On February 1, 2022, Mike Corkery, President and CEO of Deltek, and Catherine Allen, Co-Founder and CEO of AO People Partners, joined us from our Washington, D.C. Chapter to discuss how you can nurture Conscious Culture within your workplace by embedding values such as caring, integrity, and learning at the core of how your business operates.
Here are three takeaways from their insightful conversation on how to follow through on effective strategies from recruitment to retention, especially during a crisis, centered on living a set of strong core company values.
1. Conscious Culture starts with recruiting and hiring the right people for your company.
According to the tenets of Conscious Capitalism, Conscious Culture is the ethos, especially the values and principles, underlying the social fabric of a business. Deltek has a defined set of core values and they enter into Deltek’s company lexicon starting with the very first interaction with any potential team members: the interview.
Mike says, “We’re very intentional about people that join us. We screen for the intentionality around the values … We very specifically screen for if those are things that are important to them.”
By starting with the recruitment processes, Deltek ensures the longevity of the culture they’ve worked hard to build and sustain, so it is vital for their hiring teams to ensure they’re bringing on team members that will continue uphold their core values at work.
Simply, we tell our team that if those are things that aren’t important to you … this may not be the place for you.”
Mike is frank with team members about the importance of Deltek’s core values showing up in how they contribute to a Conscious Culture: “The values define how we treat each other and our customers. Simply, we tell our team that if those are things that aren’t important to you … this may not be the place for you.”
He closes with the connection between culture and its effect on Deltek’s objectives and viability, reinforcing why it’s so important to not have the hiring process become a missed opportunity to bring on the right people.
“We really run the business around three pillars: people, customers, and growth. And our view is if we invest in our team and have a differentiating culture and a place where people can build their career and Deltek is a great place to work, they will invest in customer success and customer success will allow us to hit our growth objectives. If we grow, we can invest in people, we can invest in customers, and solutions, and technology … they’re inexorably tied and we feel like culture is at the center of that.”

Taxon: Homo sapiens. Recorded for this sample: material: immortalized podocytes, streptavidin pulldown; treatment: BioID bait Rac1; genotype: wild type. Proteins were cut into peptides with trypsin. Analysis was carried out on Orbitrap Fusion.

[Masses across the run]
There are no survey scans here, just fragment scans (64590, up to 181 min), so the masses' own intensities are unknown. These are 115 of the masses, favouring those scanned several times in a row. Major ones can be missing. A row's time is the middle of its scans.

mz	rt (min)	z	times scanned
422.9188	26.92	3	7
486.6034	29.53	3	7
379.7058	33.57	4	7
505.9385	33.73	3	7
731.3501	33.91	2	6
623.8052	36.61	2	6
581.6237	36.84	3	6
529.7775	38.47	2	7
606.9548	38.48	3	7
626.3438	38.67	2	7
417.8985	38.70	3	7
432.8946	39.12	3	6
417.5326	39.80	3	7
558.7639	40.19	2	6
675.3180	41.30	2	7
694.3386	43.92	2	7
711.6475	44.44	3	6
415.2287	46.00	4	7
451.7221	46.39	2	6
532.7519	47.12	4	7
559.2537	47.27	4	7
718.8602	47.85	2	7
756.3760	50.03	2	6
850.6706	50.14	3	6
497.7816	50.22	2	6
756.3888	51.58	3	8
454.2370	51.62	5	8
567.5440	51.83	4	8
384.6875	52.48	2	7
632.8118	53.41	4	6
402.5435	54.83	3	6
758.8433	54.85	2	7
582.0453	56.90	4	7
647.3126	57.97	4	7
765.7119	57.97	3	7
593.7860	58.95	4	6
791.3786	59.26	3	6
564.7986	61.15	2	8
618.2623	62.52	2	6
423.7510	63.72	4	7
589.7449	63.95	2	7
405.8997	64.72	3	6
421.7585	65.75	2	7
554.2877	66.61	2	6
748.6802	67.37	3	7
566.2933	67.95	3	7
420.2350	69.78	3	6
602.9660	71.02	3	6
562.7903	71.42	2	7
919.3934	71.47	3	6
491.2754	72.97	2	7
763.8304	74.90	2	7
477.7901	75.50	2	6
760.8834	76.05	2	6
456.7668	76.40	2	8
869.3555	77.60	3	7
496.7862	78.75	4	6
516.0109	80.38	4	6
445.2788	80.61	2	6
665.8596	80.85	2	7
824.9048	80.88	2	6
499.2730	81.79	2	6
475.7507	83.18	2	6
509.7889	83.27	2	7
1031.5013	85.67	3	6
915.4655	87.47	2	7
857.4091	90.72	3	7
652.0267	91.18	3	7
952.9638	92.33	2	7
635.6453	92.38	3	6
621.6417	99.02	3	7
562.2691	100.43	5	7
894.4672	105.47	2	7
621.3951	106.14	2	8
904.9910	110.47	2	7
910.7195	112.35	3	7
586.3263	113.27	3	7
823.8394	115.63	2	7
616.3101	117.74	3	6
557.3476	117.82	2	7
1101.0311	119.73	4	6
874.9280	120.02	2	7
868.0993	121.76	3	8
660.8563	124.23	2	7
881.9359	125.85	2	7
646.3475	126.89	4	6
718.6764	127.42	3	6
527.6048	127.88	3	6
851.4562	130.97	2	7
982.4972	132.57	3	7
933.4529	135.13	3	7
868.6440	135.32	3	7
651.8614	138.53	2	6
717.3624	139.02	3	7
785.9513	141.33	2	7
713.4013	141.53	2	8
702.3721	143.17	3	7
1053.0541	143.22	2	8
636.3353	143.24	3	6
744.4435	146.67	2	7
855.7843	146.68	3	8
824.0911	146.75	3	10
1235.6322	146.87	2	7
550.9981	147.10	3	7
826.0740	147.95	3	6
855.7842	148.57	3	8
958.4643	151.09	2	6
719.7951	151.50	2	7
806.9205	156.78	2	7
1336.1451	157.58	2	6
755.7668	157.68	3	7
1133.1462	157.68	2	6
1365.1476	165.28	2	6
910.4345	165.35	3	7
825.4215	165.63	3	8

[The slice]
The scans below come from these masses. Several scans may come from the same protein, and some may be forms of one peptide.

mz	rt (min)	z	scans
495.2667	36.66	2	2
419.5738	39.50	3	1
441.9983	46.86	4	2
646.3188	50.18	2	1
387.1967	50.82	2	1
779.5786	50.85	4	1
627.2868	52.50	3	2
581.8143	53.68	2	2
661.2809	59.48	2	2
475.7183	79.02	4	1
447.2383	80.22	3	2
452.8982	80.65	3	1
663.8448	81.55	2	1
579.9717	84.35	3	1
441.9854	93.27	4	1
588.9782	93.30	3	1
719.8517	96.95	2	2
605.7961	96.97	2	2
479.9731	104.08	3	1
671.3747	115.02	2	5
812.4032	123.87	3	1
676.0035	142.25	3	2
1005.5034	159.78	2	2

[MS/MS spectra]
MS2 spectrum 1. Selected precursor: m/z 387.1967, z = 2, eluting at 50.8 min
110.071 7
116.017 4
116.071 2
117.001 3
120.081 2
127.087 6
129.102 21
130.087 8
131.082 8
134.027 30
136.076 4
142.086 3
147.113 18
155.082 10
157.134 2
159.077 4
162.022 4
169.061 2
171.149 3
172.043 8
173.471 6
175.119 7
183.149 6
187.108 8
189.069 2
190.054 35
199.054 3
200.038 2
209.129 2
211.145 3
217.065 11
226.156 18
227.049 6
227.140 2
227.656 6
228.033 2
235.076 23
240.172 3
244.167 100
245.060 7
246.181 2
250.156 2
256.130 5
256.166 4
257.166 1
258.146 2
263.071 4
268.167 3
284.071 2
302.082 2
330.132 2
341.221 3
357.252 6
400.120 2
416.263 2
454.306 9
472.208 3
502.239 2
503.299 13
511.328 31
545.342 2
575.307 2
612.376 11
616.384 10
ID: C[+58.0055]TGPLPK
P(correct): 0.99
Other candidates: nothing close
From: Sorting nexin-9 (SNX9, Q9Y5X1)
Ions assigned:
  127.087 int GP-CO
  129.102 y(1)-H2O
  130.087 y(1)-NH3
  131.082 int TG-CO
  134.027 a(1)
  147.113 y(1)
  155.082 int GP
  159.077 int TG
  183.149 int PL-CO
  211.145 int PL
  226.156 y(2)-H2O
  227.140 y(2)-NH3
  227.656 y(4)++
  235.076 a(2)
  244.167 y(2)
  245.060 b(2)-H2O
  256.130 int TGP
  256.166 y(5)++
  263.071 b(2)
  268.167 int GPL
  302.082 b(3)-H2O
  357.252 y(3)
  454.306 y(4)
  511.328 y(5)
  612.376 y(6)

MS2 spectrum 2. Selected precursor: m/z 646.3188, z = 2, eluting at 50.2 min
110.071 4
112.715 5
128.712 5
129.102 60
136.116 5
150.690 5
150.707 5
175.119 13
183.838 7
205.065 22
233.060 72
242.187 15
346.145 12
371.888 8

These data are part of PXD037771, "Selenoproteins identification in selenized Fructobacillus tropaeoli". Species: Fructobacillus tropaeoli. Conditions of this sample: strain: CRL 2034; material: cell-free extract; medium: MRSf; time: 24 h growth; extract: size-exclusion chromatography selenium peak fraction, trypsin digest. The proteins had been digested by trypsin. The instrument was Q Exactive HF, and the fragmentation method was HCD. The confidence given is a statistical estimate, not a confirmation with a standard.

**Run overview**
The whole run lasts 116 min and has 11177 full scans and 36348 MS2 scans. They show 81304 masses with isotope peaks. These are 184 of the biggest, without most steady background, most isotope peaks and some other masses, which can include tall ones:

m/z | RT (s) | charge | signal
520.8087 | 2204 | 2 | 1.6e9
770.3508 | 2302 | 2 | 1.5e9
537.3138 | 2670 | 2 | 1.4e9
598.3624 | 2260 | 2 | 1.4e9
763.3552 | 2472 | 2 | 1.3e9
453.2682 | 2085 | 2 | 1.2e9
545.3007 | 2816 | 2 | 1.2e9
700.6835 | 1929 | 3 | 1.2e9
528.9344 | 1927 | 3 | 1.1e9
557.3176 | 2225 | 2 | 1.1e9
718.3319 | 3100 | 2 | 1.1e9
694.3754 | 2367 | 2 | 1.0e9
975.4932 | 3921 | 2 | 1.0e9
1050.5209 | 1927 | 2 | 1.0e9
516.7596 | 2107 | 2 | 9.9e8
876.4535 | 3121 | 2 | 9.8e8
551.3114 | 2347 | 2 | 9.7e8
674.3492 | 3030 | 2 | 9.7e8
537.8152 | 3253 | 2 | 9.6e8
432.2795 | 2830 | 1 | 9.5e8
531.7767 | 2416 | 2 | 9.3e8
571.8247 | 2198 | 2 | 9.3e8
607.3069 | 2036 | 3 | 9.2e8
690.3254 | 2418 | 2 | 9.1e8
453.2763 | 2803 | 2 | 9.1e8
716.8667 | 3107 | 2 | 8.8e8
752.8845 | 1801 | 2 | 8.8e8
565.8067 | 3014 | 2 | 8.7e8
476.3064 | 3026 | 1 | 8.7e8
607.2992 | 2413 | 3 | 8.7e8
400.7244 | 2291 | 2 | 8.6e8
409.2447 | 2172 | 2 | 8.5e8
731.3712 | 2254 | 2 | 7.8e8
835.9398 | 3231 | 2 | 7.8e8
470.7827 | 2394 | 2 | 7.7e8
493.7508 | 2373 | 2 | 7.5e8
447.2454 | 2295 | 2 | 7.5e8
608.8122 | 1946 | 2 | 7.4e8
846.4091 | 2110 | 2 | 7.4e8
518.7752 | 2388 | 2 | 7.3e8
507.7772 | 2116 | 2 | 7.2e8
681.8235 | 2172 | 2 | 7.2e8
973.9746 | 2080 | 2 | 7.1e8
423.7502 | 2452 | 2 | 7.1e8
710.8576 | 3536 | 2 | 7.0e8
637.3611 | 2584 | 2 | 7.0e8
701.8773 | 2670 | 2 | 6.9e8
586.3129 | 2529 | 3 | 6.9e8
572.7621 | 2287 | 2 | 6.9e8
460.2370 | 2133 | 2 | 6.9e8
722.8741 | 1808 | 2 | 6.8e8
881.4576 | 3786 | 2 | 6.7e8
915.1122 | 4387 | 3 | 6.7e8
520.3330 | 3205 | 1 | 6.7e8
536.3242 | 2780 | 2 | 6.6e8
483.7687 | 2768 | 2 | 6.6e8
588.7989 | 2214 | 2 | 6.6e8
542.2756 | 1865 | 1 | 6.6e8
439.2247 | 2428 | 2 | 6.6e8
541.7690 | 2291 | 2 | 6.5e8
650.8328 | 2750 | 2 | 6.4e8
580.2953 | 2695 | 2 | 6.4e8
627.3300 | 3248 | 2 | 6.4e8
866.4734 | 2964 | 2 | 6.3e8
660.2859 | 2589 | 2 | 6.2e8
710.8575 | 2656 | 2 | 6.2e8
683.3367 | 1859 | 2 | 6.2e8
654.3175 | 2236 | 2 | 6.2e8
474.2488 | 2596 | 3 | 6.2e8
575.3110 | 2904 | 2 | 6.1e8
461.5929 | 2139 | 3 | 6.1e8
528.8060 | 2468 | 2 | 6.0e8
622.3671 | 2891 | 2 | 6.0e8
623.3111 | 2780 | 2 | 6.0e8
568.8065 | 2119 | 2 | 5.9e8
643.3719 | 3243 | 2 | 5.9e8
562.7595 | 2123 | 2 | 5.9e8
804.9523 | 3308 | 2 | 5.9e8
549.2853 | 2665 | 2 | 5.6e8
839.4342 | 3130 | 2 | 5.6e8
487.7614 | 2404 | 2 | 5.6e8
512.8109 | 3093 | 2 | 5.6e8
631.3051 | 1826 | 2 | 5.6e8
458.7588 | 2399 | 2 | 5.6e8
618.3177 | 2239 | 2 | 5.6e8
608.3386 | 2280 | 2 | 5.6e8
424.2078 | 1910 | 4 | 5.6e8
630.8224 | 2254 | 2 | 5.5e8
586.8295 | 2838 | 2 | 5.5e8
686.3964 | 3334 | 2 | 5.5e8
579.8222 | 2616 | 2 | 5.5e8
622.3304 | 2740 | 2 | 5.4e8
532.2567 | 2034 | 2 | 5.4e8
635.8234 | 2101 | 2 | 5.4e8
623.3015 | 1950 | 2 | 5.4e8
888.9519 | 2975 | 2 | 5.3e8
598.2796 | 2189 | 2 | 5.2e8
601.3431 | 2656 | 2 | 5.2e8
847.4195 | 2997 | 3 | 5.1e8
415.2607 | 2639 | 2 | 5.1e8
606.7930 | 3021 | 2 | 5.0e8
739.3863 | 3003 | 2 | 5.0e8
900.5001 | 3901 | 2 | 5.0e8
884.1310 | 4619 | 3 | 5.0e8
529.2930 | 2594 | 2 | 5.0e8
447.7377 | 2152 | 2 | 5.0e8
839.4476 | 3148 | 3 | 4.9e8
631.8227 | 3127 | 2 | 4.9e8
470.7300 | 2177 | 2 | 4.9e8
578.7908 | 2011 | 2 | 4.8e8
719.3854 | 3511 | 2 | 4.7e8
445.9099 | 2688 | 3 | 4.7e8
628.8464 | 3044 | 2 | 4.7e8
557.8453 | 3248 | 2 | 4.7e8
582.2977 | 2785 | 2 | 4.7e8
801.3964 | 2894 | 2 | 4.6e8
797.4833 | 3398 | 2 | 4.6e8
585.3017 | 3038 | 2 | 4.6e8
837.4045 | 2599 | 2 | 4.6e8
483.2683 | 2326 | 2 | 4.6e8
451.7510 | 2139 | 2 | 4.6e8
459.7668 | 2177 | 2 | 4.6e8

2. Culture is demonstrated in how leaders, teams, and employees show up for themselves and each other every day.
Conscious Culture permeates the atmosphere of a business and connects the stakeholders to each other and to the purpose, people, and processes that comprise the company.
Employee engagement is again an area where Deltek’s core values regularly reappear. To celebrate employees that contribute to a Conscious Culture, Deltek uses their list of values as categories for their recognition program. Employees that show a clear model of collaboration on a major project, for example, are honored in a public way. Their recognition program serves to remind the team that culture is, “less about symbolism, more about behavior,” according to Mike, a concept that can sometimes be overlooked for companies looking to rehabilitate their internal structures.
In addition to recognition, Deltek also ensure employees have opportunities for professional development. For employees looking to strengthen their proficiency and understanding of any one of Deltek’s core values, the company ensures they have access to learning and training opportunities. This ensures team members can better themselves and show up as more conscious colleagues for their teams.
3. In crisis, from the pandemic to the Great Resignation, culture is more important than ever for employee fulfillment and, ultimately, retention.
All companies have a culture, but not all companies intentionally develop a culture that promotes their values and purpose and can withstand crises.
In order to position themselves for crisis, Deltek takes every opportunity, most importantly in good times, to continuously build on the company’s culture so that in bad times, they can draw back when necessary without completely sinking the morale of their staff. Mike likens it to filling a bucket:
“You build up trust in the team where you’re filling the bucket during good times … things that continue to buttress our culture, buttress the team’s trust and pride in the business. When something like the pandemic hits, you have to draw down on that bucket, but then you’ve got to work to refill it again.”
Deltek fills that bucket by offering the engagement opportunities mentioned above to continuously grow, develop, and support his team. At a time where new job opportunities are everywhere and employees are migrating at record rates, making sure employees feel valued can be a make-or-break opportunity for companies to retain their best.
“It’s more important than ever that we create a culture where people feel like they can build their career with us, that they don’t feel like they have to look elsewhere, that they can continue to develop and meet their personal objectives, professional enrichment. It’s up to us to provide things they can access in that regard.”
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